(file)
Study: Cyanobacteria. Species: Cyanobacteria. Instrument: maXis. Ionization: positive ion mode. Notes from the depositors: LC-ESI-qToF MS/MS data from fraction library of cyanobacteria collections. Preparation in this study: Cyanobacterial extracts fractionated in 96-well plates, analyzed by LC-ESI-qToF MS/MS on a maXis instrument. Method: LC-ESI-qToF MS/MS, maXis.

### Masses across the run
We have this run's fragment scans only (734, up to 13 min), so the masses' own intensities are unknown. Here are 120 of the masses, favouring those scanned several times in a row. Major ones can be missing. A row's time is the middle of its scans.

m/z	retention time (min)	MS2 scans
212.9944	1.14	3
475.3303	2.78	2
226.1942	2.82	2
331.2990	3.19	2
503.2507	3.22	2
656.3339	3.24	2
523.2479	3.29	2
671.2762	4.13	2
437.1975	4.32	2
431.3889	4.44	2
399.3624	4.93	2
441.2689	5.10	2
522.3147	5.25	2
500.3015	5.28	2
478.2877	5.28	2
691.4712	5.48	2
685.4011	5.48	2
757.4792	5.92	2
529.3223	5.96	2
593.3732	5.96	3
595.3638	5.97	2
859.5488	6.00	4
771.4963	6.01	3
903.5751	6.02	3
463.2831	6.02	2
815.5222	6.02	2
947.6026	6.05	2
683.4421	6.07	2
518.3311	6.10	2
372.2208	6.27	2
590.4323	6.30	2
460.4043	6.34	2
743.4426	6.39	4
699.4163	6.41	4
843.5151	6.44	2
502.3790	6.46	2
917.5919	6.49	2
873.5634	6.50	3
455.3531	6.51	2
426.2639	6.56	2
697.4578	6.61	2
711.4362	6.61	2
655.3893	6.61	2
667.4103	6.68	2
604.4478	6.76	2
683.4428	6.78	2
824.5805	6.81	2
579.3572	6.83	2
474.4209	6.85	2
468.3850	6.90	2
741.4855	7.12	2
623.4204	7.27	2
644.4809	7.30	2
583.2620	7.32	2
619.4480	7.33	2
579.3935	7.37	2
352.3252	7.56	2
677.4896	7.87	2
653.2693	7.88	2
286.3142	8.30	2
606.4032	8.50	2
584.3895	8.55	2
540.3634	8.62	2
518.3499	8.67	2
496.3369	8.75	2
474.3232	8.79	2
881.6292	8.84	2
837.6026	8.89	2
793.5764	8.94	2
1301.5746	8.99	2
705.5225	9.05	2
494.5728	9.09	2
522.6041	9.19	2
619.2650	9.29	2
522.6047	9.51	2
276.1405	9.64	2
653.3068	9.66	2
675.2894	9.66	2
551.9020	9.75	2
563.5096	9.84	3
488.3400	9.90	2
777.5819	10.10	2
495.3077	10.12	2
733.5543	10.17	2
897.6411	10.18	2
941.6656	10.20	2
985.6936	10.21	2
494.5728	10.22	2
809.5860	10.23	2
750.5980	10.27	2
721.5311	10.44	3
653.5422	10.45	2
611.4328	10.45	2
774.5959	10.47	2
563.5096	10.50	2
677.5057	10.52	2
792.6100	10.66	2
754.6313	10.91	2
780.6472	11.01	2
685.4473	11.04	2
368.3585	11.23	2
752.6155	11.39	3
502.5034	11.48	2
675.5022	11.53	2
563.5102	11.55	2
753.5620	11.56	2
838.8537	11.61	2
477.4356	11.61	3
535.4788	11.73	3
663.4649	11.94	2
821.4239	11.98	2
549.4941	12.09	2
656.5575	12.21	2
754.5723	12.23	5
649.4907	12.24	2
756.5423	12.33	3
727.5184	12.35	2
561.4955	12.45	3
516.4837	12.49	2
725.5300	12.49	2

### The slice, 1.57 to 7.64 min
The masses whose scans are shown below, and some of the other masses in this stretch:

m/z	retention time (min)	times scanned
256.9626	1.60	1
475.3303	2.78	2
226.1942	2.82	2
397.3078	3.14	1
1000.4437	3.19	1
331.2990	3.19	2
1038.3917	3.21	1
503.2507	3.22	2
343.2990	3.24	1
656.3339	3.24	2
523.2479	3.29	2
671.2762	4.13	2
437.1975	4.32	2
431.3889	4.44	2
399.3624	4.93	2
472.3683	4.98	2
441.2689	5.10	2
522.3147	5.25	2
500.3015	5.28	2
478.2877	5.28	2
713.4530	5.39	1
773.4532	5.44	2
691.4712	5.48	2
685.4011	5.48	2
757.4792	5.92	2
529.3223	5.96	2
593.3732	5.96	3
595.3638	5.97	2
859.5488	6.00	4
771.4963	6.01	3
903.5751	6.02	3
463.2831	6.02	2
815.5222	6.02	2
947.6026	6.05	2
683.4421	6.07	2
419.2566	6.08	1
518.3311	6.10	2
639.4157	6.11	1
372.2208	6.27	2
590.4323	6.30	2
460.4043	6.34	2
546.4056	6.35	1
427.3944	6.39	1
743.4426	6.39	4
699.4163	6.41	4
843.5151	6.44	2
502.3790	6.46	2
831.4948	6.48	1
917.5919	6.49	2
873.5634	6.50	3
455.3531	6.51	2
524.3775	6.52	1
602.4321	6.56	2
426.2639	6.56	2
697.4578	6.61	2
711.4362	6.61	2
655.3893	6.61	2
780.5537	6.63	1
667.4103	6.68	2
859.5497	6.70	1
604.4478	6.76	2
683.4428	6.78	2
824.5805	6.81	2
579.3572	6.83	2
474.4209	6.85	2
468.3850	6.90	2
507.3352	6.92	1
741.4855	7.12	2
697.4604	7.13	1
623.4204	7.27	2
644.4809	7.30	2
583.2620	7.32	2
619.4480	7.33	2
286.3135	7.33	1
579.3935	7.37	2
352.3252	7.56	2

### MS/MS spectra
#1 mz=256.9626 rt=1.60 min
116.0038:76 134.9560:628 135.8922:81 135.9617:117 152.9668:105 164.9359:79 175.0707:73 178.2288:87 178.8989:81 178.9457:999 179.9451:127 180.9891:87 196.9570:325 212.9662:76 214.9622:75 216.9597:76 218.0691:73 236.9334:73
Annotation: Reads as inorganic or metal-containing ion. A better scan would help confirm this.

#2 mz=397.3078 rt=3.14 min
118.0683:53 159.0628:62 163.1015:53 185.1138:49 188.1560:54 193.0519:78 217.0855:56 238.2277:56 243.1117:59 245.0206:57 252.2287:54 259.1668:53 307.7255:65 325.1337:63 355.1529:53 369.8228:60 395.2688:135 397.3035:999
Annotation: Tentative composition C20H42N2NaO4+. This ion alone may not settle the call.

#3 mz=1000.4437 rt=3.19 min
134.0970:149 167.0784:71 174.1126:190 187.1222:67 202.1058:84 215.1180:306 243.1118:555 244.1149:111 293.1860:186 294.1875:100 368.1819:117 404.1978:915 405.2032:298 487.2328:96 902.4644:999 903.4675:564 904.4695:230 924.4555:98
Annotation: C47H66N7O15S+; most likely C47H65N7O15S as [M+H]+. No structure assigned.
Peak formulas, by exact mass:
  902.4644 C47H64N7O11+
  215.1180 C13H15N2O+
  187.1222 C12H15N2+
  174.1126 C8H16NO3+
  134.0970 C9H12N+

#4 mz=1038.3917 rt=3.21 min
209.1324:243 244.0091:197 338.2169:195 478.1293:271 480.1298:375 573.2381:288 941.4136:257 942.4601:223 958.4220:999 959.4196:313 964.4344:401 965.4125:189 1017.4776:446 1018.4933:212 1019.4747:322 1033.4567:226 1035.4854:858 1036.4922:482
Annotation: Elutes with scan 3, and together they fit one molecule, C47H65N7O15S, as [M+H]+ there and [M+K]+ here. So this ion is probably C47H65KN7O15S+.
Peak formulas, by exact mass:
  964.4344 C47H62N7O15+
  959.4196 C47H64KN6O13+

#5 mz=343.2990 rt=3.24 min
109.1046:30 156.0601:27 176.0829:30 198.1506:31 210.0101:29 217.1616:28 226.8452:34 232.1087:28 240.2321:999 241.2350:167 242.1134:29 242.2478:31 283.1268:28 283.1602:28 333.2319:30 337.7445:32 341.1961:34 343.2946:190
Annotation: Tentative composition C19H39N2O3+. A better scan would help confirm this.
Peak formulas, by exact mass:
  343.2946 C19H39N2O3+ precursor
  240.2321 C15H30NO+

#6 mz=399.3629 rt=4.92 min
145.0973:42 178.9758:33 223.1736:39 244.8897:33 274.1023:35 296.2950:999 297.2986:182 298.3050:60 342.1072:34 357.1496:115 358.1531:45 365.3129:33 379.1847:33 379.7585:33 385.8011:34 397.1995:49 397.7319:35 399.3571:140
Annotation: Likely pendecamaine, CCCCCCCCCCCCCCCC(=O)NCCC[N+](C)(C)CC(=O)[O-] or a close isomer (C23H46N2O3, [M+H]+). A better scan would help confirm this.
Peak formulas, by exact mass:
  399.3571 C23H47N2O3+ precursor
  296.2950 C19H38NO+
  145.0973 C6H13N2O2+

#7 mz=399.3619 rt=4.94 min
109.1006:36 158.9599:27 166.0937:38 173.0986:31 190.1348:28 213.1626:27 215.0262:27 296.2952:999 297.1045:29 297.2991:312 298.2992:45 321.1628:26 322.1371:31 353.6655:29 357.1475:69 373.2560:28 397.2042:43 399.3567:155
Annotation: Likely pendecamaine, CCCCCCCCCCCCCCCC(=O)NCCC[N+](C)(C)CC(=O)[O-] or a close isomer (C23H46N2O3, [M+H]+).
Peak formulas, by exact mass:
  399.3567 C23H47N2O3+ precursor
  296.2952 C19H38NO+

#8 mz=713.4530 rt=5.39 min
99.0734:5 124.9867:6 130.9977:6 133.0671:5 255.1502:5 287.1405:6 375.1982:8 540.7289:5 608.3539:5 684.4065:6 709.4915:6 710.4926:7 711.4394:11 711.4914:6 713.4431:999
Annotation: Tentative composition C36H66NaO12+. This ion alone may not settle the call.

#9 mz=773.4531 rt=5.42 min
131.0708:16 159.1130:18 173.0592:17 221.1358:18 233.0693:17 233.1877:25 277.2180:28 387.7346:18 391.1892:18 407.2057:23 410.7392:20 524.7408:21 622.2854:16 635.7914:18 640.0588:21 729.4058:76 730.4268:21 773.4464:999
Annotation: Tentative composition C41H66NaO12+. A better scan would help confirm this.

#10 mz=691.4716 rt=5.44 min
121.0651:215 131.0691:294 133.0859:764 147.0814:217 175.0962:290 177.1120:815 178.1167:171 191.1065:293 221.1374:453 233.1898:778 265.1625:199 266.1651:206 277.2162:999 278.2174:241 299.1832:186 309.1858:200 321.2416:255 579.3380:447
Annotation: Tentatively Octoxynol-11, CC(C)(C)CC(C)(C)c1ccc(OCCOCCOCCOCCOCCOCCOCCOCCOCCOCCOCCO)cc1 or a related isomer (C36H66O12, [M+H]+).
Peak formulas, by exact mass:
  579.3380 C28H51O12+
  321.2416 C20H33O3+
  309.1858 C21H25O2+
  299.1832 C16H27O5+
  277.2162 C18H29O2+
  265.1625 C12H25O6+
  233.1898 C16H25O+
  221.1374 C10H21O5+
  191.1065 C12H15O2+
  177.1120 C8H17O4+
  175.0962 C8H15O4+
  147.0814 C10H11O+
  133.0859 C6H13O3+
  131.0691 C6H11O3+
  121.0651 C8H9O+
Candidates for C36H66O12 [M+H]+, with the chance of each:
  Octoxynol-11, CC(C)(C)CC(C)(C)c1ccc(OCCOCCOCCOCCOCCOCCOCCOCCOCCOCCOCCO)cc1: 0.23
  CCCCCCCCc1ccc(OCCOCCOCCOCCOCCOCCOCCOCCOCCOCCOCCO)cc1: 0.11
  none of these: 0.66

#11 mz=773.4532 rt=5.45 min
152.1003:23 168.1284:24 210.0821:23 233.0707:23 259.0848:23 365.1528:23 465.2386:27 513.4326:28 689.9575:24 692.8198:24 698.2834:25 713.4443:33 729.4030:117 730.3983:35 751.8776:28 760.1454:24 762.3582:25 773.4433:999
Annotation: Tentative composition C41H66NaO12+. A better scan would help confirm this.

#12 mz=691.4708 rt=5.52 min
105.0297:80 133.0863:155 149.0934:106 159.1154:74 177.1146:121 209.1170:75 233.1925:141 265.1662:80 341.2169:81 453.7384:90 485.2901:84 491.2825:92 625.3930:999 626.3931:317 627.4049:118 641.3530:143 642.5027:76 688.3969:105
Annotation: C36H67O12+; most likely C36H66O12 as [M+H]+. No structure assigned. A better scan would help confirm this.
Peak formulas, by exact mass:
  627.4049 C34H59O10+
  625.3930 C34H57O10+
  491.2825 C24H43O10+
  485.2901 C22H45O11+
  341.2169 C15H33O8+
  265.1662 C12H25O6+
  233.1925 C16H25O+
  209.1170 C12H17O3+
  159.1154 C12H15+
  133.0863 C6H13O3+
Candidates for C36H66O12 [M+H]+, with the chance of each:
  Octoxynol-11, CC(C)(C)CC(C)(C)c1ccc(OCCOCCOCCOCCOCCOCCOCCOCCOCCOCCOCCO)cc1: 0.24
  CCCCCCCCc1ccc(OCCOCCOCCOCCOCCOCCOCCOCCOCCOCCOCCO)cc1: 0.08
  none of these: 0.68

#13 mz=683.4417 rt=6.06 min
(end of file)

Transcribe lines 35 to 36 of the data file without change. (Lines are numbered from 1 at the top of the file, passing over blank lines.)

590.4323	6.30	2
460.4043	6.34	2